Gibb confesses that she is “known to get excited about wine,” and that excitement proves infectious here. She guides us energetically through the history of New Zealand wine, employing a genial style that makes even the section on climate entertaining, without taking away any of its authority. Her chapter covering the grape varieties is far more than just a study of cultivars – as an MW student Gibb was awarded the Bollinger Medal for her outstanding tasting skills, and her keen abilities are put to use here in her descriptions of the flavours involved, while each of the major varieties gets its own fascinating biography, rounded off with a top 10 of ‘must try’ wines.
Gibb then takes each of the 10 main regions in turn, starting with Northland, moving southward through Hawkes Bay and Marlborough to end in the South Island at Central Otago. At last count there were 670 producers so rather than turn the book into a directory, Gibb provides a selection of producer biographies featuring the most exciting, innovative and visitor friendly winemakers, along with details on which wines to try. If Gibb’s enthusiasm has you booking a flight, the final chapter will prove invaluable, packed as it is with suggestions on wine-related places to stay and things to do. All in all the book is an invaluable resource for anyone keen to adventure beyond Sauvignon Blanc.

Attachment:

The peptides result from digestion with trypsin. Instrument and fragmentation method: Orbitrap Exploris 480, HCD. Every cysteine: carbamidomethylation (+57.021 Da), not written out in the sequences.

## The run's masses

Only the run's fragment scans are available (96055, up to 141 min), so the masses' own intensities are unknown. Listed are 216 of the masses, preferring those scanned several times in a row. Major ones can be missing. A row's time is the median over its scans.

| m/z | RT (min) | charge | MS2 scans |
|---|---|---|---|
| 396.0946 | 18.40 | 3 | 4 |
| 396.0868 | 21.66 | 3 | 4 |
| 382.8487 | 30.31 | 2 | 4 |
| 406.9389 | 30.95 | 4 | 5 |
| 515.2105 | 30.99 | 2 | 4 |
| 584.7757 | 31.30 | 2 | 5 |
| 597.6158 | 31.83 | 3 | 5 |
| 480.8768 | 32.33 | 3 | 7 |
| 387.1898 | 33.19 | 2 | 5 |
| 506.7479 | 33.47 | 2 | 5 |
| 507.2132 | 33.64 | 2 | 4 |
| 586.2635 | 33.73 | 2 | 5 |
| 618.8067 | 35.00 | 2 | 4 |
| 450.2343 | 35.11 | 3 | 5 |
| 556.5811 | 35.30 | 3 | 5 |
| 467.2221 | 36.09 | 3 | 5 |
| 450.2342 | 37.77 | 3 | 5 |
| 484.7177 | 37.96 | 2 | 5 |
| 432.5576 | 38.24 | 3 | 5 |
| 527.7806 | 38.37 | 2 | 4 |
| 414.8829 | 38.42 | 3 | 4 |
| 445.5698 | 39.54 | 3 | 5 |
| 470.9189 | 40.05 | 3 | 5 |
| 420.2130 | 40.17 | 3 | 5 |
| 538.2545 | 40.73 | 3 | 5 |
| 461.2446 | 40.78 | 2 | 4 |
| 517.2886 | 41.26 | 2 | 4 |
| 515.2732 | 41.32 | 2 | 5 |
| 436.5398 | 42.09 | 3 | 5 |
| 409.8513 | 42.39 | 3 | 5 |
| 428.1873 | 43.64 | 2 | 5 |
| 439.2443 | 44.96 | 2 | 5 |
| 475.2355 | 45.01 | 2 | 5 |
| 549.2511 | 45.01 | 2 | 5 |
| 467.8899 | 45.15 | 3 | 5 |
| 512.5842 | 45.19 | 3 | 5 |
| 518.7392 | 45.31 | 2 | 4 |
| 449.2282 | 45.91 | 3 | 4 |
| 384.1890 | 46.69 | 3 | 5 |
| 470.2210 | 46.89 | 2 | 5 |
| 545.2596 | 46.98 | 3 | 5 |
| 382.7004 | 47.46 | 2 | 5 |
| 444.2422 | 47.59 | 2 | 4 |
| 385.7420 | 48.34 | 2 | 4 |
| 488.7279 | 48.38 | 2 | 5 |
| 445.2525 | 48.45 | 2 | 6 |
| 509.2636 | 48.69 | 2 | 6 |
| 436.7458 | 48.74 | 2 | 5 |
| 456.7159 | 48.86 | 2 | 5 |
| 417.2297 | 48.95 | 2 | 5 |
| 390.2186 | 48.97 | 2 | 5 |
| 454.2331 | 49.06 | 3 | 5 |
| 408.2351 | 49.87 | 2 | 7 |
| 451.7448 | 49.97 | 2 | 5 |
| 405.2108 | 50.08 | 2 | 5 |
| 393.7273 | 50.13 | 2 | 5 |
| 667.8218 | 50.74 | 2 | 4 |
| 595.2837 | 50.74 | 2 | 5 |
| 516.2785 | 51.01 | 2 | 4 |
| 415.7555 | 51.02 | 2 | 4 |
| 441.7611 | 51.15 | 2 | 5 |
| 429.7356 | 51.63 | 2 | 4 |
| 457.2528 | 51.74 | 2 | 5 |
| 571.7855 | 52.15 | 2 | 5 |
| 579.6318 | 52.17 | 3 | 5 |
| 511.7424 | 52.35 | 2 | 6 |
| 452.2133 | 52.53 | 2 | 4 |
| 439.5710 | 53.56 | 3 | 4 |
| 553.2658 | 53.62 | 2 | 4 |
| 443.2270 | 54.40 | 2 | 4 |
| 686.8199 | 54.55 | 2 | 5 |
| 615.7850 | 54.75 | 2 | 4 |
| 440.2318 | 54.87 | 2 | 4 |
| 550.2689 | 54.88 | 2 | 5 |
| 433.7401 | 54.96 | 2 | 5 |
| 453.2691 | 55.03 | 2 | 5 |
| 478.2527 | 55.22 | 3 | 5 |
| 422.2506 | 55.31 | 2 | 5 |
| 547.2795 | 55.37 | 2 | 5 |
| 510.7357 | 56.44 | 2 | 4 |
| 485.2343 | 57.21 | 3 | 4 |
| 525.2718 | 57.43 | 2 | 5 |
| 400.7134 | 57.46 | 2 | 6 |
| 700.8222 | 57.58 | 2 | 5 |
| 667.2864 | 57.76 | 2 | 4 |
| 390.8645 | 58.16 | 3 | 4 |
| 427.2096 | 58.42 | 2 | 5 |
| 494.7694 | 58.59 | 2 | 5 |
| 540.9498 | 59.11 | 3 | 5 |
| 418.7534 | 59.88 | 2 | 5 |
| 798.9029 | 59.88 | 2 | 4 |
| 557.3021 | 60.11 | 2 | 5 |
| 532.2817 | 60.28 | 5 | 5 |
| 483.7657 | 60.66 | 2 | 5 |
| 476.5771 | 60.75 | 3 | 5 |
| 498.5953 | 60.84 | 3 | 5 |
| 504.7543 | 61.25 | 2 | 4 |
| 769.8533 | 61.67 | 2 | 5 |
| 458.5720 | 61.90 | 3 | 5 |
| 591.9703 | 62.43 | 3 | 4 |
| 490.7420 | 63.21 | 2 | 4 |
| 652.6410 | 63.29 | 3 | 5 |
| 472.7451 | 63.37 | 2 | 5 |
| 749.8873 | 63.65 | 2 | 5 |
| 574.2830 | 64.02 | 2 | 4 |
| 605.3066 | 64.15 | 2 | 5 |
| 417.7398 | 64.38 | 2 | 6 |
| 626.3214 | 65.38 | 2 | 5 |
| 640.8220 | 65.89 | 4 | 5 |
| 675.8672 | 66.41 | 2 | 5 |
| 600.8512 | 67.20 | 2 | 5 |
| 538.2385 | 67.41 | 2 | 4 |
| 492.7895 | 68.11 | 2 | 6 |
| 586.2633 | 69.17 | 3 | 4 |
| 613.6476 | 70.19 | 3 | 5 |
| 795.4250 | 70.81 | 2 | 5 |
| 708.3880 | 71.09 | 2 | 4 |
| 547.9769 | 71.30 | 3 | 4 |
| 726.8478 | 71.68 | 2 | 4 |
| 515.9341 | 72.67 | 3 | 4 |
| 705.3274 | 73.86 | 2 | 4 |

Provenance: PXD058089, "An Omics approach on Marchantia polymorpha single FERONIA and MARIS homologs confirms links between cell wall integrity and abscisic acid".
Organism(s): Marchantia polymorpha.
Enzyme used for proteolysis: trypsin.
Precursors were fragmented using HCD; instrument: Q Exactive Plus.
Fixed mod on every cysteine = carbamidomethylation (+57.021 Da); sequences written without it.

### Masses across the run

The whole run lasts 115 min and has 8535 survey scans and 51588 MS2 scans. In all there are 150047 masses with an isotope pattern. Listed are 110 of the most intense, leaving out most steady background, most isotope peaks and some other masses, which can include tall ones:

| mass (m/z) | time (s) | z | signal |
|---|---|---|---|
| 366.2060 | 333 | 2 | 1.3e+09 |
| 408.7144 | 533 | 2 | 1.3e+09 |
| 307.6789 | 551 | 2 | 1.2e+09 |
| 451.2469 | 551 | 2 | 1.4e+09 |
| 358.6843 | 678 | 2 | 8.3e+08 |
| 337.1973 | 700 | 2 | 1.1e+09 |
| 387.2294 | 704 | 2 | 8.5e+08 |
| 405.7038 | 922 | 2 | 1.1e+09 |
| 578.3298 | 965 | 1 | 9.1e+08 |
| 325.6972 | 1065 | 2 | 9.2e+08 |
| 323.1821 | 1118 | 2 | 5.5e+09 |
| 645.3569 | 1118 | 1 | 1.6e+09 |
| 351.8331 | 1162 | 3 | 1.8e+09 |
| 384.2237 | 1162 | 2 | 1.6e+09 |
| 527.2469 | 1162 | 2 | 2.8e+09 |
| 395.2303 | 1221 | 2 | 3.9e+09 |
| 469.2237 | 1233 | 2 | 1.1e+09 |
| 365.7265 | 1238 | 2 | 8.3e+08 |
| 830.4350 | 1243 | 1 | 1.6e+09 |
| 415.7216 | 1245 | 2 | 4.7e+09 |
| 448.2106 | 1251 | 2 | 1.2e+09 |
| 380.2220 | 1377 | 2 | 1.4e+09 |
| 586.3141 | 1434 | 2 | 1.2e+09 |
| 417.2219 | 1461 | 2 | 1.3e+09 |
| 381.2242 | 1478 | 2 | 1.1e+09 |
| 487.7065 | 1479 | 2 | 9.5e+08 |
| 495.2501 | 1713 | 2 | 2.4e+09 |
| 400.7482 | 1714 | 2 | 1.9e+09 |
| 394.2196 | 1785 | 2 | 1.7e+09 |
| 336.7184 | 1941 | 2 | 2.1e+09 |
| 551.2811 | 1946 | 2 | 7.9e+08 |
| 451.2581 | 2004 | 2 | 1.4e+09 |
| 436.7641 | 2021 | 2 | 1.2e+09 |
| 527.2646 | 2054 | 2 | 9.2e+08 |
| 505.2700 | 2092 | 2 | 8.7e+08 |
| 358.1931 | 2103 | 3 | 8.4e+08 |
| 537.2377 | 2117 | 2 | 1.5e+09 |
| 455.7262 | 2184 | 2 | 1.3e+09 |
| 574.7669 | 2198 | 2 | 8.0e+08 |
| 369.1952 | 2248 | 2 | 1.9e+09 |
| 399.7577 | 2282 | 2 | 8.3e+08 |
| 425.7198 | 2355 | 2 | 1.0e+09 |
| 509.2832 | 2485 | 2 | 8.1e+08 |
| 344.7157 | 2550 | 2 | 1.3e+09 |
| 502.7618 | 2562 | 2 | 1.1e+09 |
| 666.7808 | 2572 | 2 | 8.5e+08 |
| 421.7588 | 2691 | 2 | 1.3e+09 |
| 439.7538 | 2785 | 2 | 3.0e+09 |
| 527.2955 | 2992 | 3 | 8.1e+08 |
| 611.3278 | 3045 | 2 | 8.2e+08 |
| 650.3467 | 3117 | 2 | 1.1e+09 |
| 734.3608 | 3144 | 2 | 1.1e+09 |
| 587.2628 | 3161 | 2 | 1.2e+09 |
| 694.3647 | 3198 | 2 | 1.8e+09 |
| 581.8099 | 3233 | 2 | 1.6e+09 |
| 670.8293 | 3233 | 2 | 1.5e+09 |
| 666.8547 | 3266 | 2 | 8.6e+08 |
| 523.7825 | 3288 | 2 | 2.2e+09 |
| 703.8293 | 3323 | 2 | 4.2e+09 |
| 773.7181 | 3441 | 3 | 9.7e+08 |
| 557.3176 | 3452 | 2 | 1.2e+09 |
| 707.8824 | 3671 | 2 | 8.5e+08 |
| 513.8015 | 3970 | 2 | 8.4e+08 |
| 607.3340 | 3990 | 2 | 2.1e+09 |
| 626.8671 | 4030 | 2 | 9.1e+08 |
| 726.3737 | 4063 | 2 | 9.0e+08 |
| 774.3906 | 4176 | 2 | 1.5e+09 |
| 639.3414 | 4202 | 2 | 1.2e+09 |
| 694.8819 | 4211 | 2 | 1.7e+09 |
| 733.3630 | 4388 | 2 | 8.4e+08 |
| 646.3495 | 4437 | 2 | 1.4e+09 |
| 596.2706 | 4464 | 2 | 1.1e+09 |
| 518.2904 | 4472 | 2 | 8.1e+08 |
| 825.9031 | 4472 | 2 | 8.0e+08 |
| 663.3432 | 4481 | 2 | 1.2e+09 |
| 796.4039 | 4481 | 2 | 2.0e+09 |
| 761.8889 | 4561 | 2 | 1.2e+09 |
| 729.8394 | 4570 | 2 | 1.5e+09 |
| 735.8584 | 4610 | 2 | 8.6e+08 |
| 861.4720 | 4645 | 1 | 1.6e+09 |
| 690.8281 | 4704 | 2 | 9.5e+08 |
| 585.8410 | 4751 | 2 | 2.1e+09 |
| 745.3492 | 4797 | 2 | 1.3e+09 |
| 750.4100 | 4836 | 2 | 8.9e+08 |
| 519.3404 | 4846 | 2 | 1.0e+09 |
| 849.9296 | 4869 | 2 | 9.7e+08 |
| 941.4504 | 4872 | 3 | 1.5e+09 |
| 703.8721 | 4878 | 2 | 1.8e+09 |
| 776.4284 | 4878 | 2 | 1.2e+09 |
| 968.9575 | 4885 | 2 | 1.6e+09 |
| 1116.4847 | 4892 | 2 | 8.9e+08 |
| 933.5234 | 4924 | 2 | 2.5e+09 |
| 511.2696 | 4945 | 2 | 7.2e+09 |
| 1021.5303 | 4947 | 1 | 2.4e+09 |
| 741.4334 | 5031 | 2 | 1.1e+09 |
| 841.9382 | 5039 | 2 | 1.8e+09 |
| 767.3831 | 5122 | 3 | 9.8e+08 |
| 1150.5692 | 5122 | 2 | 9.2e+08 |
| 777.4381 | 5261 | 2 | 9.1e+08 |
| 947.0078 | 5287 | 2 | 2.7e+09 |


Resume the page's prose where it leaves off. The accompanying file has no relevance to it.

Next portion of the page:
About the author
Rebecca Gibb MW is an award-winning wine journalist and editor. Securing her first editorial role at UK wine trade magazine Harpers after being named UK Young Wine Writer of the Year in 2006, she has since edited several print and online publications. Rebecca contributes to prestigious titles including Decanter, The World of Fine Wine, LUX and Wine Business International, in addition to running a small business, The Drinks Project.
In 2015, Rebecca became a Master of Wine. Having lived in New Zealand from 2010 to 2016 with her Kiwi husband and son, Rebecca recently returned to the UK. She maintains her strong ties with the people and wines of Aotearoa.
The wines of New Zealand is published on 30 July 2018. Review copies available from firstname.lastname@example.org